- in the first 100 words of the post
- body of the article
As I mentioned above, optimizing individual posts is just one part of on-page SEO.
Google doesn’t just look at the keyword when deciding which post to put in search results. It looks at a website as a whole.
There are lots of other ranking factors that play a big role in that. Some of the most important ones are:
- website speed
- user experience
- original content
- website topic (aka niche)
There are many things that have an impact on your website speed like your hosting, the theme you’re using, how many plugins you have installed, how many images you have and how big they are, etc.
Some simple things you can do to improve your website speed are:
- uninstall unnecessary plugins (only leave essential plugins on your website)
- reduce the size of widgets you have on your website (e.g. Instagram feed widget, related posts widget)
- download a cashing plugin
- resize your images before uploading them to WordPress
- install an image optimization plugin that will compress your photos (I love ShortPixel)
If your website is still very slow after doing these things I would look into changing your website theme to something that is lightweight and fast (Astra is a great free option) or switch from shared to managed hosting.
Another thing you can do (if it’s in your budget) is, hire someone to look at your website and fix your speed.
It’s so important to have a theme that is responsive and mobile-friendly. Not only because of Google but also because of people who will be reading your posts.
Nowadays people use their phones more to search for things. You want to make it easy for them to read your post and be able to navigate your website.
Mobile-friendliness ties in with user experience. Making your website mobile-friendly is one of the ways (but it’s something Google pays more attention to) to make your user experience better. You also want to make sure you choose a font that is easy to read, text size is big enough, that there aren’t ads or pop-ups blocking the content, etc.
There is a lot that goes into on-page SEO. I would highly recommend checking out Easy On Page SEO ebook that really goes into detail about all of this. It explains exactly what you need to do and how to do it to make sure your post is well optimized.
Off-page SEO includes everything you do outside of your website to help your SEO.
The most important part of off-page SEO is backlinks.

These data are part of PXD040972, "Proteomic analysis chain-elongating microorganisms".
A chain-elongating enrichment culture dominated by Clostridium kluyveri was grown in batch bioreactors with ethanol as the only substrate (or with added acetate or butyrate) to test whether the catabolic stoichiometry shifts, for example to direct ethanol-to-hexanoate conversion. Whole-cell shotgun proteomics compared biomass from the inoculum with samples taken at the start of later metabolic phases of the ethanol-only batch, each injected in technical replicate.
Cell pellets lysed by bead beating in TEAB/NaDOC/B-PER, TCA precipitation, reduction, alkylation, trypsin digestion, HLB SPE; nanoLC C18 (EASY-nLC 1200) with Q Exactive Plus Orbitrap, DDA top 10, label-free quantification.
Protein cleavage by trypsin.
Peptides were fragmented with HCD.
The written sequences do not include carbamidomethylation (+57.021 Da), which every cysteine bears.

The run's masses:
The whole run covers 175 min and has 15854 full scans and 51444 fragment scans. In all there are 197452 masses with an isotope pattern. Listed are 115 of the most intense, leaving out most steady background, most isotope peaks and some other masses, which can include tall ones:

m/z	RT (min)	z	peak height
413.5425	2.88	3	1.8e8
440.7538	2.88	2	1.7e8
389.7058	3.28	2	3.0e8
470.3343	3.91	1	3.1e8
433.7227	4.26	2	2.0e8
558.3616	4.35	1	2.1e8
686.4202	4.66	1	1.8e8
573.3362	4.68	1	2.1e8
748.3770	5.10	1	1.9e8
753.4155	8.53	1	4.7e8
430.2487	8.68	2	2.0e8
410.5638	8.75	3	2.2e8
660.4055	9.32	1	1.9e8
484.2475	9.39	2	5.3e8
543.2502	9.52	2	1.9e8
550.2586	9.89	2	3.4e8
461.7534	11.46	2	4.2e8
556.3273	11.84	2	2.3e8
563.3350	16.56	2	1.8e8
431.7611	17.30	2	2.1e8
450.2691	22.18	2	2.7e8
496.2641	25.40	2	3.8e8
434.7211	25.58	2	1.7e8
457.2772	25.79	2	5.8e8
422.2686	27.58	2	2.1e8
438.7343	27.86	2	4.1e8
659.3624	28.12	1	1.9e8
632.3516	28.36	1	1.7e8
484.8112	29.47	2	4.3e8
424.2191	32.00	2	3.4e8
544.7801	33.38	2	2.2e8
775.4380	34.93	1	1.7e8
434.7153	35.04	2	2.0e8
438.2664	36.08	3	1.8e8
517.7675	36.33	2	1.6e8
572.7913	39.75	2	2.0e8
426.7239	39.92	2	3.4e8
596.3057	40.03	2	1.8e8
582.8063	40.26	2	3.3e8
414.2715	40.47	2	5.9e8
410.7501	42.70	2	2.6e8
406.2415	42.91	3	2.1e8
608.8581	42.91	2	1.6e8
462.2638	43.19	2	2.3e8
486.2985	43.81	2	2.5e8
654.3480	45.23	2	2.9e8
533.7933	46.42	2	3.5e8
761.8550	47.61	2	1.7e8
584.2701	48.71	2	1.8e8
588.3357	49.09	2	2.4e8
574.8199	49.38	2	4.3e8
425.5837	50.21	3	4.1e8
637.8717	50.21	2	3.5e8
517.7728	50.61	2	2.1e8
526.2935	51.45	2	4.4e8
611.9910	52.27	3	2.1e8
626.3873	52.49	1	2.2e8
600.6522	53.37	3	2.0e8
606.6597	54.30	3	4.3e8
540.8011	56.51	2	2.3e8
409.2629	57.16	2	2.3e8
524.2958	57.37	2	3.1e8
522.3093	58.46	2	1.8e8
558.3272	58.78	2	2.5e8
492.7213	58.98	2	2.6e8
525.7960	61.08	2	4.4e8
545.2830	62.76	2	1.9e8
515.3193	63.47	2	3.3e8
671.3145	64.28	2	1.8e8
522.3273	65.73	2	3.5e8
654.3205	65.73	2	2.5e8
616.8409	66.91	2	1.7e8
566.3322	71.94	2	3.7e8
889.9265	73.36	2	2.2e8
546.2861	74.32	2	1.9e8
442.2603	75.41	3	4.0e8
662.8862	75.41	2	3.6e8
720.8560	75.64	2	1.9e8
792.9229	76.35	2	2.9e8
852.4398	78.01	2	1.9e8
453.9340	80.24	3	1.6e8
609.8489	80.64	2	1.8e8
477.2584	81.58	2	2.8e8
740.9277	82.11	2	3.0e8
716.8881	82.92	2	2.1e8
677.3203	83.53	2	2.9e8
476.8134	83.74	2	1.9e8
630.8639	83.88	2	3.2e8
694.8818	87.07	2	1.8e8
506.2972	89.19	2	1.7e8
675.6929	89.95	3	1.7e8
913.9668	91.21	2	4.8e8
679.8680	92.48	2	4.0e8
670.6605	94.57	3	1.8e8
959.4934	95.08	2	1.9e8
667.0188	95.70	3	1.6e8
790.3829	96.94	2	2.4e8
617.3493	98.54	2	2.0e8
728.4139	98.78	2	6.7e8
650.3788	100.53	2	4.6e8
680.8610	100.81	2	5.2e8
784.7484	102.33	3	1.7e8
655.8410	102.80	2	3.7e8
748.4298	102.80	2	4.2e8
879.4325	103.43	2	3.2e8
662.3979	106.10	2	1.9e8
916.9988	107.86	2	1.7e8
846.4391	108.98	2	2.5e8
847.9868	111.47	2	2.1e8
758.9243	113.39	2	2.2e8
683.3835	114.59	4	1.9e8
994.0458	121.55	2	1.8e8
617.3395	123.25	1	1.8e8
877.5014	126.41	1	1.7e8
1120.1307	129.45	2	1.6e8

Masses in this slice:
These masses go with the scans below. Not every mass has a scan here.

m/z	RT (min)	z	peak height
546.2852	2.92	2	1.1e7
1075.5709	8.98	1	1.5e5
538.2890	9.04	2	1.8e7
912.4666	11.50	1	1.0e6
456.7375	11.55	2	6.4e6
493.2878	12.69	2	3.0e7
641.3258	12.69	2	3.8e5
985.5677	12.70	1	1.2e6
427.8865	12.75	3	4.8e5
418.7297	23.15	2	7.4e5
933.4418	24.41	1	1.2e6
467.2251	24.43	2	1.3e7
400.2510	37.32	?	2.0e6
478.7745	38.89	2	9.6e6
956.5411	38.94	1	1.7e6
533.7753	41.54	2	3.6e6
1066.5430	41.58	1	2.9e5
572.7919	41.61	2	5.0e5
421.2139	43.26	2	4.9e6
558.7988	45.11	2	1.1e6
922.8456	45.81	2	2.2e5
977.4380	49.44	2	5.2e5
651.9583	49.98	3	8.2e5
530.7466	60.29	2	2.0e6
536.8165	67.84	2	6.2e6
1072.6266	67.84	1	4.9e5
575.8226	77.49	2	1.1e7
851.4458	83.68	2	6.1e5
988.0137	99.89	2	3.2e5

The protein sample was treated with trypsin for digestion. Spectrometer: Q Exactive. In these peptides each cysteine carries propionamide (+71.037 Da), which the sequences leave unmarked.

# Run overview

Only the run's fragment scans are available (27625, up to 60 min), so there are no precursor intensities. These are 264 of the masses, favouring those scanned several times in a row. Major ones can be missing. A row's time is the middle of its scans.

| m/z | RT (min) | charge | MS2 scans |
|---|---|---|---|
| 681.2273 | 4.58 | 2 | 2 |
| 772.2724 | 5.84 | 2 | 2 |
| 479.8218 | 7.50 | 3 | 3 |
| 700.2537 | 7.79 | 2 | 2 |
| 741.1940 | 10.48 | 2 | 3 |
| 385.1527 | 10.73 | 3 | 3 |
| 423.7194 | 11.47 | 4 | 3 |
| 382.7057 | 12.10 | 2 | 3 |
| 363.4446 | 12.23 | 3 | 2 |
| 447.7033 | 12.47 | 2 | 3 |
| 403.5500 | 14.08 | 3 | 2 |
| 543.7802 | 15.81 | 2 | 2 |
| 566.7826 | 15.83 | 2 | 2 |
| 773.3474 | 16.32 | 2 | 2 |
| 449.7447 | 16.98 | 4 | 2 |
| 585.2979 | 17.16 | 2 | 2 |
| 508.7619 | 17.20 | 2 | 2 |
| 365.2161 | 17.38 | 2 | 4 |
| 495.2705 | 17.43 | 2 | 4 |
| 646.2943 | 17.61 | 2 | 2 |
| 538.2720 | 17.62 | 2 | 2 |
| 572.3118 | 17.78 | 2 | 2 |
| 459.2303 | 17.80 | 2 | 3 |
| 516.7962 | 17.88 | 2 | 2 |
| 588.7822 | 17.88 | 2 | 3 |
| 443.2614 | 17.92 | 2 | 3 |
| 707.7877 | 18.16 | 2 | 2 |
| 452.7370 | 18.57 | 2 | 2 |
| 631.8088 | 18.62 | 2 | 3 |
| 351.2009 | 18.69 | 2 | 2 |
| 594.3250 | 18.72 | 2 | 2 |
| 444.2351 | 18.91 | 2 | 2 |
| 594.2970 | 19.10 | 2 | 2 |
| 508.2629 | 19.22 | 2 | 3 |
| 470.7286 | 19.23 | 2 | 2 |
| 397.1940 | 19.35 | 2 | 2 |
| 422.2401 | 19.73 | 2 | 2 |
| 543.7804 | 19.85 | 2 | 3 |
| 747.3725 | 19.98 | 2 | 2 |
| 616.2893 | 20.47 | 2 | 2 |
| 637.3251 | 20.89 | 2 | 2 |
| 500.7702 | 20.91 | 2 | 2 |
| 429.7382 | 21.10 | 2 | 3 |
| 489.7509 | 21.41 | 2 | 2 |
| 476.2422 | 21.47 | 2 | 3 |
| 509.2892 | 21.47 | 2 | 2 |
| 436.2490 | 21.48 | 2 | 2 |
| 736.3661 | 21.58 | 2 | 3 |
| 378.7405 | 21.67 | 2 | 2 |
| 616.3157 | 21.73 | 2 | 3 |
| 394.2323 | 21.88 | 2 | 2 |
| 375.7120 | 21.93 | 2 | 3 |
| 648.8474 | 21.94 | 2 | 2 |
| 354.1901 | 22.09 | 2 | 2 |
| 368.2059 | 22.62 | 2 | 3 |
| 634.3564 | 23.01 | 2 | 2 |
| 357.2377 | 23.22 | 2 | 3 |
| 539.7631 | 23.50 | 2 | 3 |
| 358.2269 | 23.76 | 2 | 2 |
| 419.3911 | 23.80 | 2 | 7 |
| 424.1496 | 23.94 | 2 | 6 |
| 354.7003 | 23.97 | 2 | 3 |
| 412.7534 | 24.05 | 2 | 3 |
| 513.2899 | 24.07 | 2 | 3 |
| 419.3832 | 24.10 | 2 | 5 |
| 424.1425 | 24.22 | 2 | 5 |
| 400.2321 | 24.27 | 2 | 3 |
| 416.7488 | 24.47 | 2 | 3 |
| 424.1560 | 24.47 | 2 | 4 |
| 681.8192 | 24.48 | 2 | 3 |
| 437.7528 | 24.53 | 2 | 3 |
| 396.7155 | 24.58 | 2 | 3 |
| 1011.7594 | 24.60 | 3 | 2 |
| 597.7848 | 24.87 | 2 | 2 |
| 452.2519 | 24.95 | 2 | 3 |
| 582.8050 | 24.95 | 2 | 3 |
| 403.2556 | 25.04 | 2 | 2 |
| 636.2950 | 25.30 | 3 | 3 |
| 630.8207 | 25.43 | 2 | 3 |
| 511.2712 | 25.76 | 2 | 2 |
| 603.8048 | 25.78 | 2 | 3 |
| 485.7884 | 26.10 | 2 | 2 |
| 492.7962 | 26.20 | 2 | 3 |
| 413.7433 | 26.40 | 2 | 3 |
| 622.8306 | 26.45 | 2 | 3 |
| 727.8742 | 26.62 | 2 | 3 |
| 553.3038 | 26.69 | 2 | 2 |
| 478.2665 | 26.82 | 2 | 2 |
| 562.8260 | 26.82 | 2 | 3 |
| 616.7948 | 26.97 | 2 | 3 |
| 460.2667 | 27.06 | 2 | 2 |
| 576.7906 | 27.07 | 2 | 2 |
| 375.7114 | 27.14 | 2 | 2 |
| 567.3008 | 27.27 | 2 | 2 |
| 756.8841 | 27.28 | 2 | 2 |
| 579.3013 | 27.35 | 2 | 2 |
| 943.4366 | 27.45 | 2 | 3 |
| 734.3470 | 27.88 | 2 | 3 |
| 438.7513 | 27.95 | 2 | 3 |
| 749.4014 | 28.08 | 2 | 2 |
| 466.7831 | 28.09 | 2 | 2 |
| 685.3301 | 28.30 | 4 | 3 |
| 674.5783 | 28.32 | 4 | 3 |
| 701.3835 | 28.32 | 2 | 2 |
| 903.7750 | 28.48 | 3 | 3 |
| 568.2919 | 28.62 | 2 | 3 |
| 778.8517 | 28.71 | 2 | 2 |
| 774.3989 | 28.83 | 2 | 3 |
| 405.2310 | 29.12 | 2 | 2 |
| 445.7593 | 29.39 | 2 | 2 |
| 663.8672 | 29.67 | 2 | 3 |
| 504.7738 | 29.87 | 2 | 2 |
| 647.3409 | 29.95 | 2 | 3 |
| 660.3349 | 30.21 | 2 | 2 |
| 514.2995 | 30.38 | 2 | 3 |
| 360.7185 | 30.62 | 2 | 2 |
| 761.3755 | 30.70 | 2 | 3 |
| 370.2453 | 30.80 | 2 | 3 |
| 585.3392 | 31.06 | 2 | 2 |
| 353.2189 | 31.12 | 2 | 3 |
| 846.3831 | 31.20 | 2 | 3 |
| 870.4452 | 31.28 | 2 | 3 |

Backlinks are links from other websites that link to your website.
There are many different ways to build backlinks like guest posting, round up posts, commenting on other posts, creating valuable content people will want to share,
What you want to focus on is building high-quality backlinks from websites that are related to your niche and that have higher authority than your website.
Here you can find over 30 different ways to build backlinks for your website.
How to optimize blog posts for SEO
Now I want to go more into detail and share my process with you.
This is how I find keywords and write posts that rank on Google.
Step 1: Keyword research
The first step is to find a keyword. If you can’t afford a keyword research tool, you can just start with Google.
Just go to Google and enter something related to your niche in the search bar. If you have an idea for a topic you’d like to write about, just type it into Google and hit enter. Or search for a term that is related to the topic of your blog.
From there you can look at the “people also ask” box and related searches at the bottom. There is also the autocomplete when you’re writing something in the search bar. Look at all of those places to find something interesting.
Besides Google, you can also use keyword research tools. I love using Keysearch for my keyword research because it gives me access to lots of helpful information that Google doesn’t. I also love the fact that it’s very affordable (it’s under $14 a month if you use the code KSDISC), unlike some other tools that are $100+ a month.
To find keywords with Keysearch, just enter something in the search bar, and then you will get lots of keyword suggestions.
For example, if you have a blog about saving money and you’re looking for ideas for posts you can just enter “saving money” in the search bar.
You’ll get lots of keyword ideas on the right.
Let’s say you’re interested in writing a post about tips for saving money. You can click on the keyword “saving money tips” where you can see lots of information about it.
As you can see, “saving money tips” is quite a competitive keyword so it would be hard to rank for it. What you can do is search for “saving money tips” and then you will get lots of other keywords related to that one. Some keyword suggestions are “saving money tips for college students”, “money saving tips on groceries”, “money saving tips for younger families”, etc.
That is how you can find ideas for posts. Start with one topic (in this case money saving) and then go deeper to find long tail keywords that are less popular.
But don’t choose any random keyword. You need to have your target audience in mind when choosing your keywords.
Who is the person you’re writing for?
Is it college students, is it families with kids?
Knowing who your website is for will help you find keywords that are related to them.
Besides looking for long-tail keywords, you also need to pay attention to user intent.